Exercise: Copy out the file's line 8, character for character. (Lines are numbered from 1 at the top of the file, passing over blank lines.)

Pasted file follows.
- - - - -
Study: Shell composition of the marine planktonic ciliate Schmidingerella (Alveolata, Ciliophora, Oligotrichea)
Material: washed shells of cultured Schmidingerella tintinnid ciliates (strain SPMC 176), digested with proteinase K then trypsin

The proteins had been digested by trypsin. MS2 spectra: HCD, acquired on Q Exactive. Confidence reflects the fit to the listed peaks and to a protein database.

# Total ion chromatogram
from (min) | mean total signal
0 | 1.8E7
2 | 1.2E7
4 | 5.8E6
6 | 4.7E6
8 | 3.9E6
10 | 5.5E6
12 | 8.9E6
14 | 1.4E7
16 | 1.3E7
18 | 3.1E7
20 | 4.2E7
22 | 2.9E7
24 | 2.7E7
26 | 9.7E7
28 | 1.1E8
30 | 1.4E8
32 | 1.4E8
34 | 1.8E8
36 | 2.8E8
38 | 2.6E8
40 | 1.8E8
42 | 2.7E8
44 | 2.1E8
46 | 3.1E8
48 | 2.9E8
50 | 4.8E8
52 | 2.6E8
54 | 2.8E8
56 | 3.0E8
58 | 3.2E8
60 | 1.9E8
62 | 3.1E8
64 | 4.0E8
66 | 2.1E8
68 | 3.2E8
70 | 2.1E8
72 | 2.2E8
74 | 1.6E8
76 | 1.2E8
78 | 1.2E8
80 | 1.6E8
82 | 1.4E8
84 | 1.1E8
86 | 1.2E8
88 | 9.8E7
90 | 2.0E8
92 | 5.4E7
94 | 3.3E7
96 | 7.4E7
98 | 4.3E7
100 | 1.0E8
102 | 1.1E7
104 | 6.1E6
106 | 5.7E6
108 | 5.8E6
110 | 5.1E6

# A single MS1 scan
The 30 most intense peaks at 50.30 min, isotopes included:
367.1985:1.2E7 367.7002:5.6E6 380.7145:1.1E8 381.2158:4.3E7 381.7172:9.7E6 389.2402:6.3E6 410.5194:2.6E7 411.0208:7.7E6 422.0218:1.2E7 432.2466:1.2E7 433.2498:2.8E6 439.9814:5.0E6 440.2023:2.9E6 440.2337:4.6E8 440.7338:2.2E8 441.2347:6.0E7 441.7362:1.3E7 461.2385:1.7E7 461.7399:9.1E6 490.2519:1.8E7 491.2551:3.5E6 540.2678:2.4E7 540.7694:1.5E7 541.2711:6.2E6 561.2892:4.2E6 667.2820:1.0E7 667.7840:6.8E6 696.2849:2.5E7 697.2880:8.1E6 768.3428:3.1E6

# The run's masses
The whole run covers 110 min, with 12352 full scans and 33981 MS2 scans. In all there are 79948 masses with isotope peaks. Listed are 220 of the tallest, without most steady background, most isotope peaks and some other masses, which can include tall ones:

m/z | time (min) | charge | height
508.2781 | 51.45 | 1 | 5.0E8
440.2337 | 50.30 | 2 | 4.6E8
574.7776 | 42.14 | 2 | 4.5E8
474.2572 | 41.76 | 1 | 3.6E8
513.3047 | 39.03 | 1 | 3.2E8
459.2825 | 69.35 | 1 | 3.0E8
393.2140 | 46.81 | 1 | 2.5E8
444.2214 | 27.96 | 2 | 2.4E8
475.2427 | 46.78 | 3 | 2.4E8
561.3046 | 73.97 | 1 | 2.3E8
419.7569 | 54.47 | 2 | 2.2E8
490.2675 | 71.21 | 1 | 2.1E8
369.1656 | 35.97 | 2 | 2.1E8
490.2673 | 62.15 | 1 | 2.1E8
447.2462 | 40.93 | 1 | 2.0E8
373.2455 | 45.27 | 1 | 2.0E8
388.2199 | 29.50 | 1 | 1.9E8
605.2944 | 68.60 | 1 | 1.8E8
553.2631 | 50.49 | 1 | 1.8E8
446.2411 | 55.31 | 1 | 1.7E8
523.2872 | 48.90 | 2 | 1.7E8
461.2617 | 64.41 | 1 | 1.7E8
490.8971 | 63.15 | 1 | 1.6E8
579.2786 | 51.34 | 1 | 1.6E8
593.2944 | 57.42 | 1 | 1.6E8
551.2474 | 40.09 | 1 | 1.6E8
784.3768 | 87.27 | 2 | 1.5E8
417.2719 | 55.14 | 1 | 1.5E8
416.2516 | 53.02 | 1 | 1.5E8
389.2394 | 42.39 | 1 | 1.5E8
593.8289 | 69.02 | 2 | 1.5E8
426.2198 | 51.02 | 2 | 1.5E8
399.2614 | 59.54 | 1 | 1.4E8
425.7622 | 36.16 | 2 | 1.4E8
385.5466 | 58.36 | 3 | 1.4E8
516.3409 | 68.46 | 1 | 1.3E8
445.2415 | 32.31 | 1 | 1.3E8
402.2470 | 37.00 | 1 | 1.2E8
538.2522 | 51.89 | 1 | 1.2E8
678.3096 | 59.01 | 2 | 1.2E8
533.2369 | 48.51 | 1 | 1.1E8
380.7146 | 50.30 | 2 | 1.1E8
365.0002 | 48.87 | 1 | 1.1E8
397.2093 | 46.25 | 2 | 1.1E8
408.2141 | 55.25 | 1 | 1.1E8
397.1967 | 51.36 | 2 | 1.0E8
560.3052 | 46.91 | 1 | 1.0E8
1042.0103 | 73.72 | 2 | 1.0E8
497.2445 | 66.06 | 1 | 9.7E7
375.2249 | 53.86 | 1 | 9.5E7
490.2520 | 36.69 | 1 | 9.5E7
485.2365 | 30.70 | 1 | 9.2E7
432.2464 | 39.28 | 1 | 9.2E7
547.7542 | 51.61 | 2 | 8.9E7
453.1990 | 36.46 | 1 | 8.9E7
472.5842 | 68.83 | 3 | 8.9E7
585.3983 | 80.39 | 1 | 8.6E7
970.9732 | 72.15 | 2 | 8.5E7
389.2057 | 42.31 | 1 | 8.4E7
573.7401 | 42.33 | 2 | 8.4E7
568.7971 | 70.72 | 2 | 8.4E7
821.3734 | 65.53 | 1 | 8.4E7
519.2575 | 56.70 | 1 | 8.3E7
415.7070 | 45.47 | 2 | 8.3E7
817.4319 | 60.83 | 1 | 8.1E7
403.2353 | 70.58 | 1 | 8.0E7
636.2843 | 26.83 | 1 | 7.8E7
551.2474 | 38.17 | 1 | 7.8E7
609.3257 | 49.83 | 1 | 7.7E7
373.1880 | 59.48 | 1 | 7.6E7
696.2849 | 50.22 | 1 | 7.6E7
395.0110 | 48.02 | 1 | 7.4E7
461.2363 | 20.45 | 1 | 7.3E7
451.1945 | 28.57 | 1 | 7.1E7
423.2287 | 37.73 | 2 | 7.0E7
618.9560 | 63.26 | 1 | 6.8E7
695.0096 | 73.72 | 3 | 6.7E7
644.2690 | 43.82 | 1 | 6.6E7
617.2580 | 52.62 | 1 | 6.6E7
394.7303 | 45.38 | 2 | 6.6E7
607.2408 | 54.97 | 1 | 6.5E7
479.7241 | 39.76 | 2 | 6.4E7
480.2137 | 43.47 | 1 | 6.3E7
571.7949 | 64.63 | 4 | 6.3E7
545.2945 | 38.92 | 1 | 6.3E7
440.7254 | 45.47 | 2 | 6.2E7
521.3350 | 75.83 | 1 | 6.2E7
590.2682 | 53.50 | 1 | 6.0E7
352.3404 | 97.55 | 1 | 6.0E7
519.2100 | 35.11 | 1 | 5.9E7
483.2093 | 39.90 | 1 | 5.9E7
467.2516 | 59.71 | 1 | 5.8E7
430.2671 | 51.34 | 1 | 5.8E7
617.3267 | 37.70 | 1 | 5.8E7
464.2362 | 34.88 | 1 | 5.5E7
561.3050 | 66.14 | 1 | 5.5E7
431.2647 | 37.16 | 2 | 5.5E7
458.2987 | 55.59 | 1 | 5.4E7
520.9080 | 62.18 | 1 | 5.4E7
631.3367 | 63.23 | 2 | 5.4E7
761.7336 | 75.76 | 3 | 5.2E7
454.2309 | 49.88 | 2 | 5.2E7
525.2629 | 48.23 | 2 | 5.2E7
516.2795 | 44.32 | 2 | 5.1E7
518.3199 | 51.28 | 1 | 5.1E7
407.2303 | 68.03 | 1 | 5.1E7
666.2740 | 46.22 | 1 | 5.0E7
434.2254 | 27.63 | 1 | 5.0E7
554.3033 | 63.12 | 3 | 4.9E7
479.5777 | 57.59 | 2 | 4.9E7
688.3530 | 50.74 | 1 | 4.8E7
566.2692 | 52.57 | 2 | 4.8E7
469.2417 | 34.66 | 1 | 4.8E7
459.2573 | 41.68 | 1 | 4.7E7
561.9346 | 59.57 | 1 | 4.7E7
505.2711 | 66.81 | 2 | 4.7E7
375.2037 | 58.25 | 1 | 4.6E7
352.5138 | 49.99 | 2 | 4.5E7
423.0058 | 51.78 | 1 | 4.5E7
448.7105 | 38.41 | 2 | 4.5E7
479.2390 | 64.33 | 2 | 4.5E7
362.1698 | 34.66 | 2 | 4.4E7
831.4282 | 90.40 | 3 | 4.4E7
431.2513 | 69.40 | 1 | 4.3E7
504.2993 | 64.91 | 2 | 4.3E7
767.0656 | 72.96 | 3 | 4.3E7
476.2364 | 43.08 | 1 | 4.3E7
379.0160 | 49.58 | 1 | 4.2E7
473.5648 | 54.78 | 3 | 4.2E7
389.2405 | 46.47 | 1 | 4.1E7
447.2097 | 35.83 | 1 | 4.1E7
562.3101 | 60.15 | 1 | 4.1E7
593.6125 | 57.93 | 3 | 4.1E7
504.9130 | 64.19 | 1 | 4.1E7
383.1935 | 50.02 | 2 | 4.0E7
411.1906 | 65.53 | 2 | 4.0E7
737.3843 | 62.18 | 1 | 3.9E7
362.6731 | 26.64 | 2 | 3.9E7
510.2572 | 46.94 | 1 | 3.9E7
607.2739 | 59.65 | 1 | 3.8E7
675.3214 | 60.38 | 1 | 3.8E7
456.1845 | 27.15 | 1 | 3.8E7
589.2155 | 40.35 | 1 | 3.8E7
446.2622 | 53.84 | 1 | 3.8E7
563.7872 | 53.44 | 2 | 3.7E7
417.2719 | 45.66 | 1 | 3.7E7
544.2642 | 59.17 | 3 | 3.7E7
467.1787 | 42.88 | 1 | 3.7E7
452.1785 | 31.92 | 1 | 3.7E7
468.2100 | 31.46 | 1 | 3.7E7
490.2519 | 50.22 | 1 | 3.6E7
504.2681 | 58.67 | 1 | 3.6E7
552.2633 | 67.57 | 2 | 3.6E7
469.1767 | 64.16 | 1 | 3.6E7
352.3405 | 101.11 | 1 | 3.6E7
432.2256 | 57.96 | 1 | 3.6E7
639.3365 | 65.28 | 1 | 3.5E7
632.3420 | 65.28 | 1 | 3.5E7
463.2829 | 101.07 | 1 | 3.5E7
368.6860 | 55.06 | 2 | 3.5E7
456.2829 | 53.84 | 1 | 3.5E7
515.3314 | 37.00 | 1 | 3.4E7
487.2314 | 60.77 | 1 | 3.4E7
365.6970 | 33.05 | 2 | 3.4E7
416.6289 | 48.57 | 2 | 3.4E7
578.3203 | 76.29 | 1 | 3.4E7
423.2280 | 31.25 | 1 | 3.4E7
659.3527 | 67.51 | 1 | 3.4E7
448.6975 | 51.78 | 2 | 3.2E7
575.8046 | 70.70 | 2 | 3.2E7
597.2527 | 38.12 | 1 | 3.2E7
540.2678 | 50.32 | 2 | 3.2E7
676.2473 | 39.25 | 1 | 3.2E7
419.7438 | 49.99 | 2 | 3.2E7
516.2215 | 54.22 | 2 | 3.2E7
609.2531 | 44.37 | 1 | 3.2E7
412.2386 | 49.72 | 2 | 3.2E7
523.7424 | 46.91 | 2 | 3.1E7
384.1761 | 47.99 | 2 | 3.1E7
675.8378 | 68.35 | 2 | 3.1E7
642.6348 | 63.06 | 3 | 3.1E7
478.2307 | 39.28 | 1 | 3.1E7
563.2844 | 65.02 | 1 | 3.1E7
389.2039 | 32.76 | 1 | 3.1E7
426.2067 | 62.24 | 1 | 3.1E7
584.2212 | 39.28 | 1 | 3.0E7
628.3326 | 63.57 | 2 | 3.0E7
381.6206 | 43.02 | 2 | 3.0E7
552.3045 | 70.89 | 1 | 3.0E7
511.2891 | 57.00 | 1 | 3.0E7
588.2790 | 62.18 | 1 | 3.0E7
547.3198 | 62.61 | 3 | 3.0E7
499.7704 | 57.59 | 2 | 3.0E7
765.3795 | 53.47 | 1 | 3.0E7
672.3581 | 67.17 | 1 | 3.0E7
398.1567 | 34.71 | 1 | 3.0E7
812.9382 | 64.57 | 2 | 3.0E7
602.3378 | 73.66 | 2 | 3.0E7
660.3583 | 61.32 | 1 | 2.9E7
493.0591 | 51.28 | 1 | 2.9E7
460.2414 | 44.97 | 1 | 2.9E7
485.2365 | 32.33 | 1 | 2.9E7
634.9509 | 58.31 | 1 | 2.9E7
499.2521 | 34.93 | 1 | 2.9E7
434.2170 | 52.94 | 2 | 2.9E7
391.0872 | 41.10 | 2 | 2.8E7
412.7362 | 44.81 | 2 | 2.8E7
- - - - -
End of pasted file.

4 | 5.8E6